Here's Bbmorecupcake's photo:
I posted, in reply, the following defense of salted - and even (double gasp) whipped - butter:
I think the "never use salted" credo is an overblown relic of the 1980s, when salted product was often older or crappier quality (i.e. the salt hid sins). People said it made it hard to adjust salt in recipes, but unless you're using gobs and gobs of butter, the salt content of your TB of butter couldn't make that big a difference....and/or could be compensated for, albeit not to 100% precision.
Thing is, pro chefs often DO need that level of precision, so they're compelled to eschew salted butter. And back in the late 1980s, home cooks were starting to fancy themselves mini-pro chefs...but that's a whole other story (of frustration and of unhealthful home cooking habits).
For cooking, salted butter is a micro-variable easily compensated for.
For buttering, like, toast, salted is way better than applying unsalted, then raining down a minuscule shower of salt (good luck getting it even!).
And salted lasts WAY longer in the fridge.
If you trust the quality of the producer (i.e. they haven't subsumed that extra storage time before you bought it), IMO salted is a no-brainer.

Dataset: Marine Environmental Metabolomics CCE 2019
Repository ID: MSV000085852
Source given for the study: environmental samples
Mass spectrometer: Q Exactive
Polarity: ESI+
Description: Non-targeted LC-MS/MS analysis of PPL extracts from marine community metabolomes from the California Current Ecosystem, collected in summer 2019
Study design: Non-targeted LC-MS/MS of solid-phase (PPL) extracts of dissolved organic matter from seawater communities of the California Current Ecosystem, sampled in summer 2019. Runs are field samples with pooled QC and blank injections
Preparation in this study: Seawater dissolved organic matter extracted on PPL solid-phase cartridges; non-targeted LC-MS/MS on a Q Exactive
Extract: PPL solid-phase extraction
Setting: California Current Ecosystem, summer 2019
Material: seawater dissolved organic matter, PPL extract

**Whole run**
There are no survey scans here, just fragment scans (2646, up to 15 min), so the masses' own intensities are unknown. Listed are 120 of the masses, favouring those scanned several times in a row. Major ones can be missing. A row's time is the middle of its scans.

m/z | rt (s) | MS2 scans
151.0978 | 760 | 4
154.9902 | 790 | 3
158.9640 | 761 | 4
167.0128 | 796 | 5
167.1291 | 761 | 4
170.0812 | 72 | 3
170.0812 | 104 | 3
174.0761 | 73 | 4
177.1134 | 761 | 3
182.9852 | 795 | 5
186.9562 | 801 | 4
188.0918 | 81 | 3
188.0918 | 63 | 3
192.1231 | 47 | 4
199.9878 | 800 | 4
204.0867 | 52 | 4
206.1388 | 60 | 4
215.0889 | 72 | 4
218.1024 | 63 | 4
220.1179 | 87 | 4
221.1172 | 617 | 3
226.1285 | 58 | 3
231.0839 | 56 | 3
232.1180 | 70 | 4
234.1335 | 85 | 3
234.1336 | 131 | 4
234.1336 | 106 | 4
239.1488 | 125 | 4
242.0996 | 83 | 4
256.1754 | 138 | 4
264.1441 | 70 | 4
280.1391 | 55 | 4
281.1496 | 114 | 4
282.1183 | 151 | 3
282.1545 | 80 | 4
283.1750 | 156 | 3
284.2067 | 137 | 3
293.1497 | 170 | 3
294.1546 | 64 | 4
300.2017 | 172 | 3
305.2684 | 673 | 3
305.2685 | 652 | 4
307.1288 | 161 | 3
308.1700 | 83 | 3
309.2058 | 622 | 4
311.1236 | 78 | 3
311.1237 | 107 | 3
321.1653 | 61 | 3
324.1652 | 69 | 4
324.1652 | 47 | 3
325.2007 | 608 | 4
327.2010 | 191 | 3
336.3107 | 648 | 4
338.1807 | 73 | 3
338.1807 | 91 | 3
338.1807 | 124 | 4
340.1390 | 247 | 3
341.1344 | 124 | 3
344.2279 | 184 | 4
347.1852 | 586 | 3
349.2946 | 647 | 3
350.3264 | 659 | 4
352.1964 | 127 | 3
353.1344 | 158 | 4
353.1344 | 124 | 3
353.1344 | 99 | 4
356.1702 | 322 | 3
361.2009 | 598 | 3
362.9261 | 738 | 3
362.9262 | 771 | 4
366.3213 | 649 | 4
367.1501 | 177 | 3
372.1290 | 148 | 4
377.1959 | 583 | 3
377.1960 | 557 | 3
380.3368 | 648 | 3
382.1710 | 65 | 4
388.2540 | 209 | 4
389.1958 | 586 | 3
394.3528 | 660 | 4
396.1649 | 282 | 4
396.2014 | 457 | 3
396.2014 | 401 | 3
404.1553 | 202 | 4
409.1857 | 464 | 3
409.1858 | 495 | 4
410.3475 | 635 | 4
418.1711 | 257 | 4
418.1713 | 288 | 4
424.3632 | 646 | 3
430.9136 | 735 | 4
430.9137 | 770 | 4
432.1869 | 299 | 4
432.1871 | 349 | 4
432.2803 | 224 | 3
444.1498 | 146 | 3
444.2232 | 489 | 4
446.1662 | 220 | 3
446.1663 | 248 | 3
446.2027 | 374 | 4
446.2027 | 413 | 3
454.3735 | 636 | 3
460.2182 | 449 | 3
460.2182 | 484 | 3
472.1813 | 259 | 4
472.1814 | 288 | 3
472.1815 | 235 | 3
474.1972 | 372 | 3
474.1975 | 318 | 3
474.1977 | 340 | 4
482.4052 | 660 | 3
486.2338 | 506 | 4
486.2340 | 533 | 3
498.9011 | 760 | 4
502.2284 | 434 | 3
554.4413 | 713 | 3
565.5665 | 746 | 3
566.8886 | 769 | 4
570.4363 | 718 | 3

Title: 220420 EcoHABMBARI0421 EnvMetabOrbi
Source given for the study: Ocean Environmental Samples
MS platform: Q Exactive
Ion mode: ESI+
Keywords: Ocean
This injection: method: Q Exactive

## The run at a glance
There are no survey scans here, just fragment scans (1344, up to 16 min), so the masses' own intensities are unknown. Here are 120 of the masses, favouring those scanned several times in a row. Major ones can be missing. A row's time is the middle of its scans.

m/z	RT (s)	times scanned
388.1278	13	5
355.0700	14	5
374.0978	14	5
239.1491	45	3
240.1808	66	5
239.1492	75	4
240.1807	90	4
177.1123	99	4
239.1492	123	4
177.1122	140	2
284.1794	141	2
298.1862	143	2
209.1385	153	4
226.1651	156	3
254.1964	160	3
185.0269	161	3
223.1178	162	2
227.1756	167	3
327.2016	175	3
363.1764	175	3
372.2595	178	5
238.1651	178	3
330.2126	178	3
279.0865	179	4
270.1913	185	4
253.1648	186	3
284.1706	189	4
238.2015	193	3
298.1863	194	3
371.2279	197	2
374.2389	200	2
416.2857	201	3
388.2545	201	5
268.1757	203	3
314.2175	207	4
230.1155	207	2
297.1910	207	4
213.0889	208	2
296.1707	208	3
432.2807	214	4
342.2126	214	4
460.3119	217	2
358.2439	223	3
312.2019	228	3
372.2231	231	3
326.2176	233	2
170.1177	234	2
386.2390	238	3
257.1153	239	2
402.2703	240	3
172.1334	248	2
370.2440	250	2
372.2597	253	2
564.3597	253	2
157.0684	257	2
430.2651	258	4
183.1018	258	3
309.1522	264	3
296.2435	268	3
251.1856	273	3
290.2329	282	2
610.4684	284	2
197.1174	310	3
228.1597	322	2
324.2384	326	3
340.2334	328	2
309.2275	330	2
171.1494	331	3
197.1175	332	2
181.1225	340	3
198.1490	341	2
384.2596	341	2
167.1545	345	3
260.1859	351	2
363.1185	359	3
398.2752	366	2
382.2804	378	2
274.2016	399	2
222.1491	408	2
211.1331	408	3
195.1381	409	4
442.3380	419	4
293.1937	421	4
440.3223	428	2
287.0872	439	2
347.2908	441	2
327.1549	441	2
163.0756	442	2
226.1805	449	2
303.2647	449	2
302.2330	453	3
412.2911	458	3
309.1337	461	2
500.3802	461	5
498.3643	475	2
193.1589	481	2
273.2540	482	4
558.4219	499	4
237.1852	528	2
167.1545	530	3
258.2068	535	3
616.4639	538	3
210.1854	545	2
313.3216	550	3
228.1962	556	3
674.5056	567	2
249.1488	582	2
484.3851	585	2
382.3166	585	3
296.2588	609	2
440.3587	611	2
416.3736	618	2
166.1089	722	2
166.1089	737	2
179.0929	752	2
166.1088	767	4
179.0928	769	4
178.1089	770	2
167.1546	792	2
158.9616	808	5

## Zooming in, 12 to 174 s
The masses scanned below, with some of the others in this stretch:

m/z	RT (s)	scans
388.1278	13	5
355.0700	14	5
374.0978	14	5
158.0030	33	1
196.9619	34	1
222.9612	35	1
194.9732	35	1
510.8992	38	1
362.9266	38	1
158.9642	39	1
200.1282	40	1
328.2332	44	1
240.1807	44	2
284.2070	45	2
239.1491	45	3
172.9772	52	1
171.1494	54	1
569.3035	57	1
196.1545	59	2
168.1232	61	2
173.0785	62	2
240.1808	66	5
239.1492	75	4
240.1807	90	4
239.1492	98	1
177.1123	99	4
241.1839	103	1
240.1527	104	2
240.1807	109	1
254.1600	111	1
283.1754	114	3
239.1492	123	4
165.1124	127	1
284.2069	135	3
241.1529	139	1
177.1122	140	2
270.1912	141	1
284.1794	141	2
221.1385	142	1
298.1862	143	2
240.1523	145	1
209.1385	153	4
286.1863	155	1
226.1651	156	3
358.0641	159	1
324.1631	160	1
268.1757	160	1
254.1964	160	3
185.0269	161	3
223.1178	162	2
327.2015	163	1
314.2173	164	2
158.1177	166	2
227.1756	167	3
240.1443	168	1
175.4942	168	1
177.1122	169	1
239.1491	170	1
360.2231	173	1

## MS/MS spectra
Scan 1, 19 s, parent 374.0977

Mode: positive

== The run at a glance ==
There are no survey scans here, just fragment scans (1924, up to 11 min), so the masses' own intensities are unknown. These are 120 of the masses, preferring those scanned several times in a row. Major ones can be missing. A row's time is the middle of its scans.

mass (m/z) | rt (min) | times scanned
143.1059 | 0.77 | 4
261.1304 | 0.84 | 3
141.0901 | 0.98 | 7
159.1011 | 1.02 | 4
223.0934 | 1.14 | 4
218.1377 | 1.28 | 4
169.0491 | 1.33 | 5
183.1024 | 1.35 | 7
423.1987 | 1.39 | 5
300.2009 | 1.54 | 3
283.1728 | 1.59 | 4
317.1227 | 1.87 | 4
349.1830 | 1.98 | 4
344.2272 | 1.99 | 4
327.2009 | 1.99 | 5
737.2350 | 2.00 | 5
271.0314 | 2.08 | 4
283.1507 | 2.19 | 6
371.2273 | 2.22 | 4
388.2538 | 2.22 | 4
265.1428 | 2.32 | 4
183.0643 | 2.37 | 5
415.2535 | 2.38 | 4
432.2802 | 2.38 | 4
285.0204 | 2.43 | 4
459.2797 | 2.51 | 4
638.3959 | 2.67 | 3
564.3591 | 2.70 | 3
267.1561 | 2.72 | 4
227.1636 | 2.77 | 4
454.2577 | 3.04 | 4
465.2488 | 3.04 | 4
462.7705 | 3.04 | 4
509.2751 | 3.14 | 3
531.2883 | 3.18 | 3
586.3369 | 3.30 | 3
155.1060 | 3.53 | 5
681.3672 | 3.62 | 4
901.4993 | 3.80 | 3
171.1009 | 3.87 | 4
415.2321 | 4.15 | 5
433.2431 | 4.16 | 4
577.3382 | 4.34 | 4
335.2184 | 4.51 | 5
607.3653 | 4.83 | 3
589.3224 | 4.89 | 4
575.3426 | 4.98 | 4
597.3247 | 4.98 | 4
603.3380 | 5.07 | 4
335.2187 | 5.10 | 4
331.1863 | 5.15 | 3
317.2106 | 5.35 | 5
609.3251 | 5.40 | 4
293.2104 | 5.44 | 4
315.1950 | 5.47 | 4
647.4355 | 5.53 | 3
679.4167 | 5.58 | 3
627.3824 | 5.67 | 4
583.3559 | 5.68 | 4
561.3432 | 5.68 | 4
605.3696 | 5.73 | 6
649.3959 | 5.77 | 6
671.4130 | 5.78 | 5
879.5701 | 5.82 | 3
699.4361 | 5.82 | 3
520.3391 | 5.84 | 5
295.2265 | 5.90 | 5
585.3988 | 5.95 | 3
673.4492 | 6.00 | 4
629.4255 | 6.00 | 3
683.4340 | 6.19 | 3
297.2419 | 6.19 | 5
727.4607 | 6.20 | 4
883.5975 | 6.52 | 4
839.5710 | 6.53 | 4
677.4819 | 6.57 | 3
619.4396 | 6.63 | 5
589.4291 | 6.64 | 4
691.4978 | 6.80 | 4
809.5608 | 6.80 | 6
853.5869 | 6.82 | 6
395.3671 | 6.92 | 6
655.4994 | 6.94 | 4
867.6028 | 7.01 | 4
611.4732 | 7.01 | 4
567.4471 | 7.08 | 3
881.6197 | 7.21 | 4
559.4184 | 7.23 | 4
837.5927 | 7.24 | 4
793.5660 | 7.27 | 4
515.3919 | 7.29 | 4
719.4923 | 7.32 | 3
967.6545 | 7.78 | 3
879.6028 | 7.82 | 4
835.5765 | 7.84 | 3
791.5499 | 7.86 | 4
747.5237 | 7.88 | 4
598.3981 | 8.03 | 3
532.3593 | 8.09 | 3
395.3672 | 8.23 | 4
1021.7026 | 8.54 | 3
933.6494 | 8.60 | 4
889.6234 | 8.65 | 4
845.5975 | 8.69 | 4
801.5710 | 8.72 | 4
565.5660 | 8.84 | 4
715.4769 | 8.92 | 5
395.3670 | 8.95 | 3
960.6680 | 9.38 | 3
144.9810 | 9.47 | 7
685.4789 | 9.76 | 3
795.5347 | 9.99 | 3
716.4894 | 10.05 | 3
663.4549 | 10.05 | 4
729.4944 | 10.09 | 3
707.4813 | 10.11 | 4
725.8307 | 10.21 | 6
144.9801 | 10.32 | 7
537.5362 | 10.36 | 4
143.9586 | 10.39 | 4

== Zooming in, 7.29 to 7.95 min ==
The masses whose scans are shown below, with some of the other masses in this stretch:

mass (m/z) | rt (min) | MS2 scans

In fact, I double sin. I use Kriemhild butter, which is salted AND whipped. The whipping means I can't use it for recipes (I keep solid butter as well), but I know the producer isn't using the whipping process to mask crap, and the whipping means I can use less, total, while spreading more evenly on toast, etc.. And it tastes way, way better than circa 1980 whipped butters, which really were crap.
Crap salted butter and crap whipped butter from bad producers are, obviously, no-gos. But this is another era, when we have Kriemhild and other wonderful products (like this Welsh stuff appears to be) to enjoy. Holding onto an anti-salted, anti-whipped bias in this very different era of product availability would be a shame.
The following reply was posted:
With unsalted butter, you can control the amount of salt in a dish. With salted butter, not so much. I use it when the recipe specifically calls for it, unsalted otherwise.
You can also control the amount of salt by reducing some added salt to compensate for the salted butter.
If you believe you must work to extreme precision as a home chef, that would perplex me. Why would you want to replicate the exact flavor/seasoning profile each time you home cook a dish? Such tight regimentation is the burden of restaurant professionals, accommodating customers who demand extreme consistency. Home chefs are free to vary approach, avoiding boredom both in prep and in ingestion. There's no conceivable mandate to work within extremely tight tolerances as a home chef.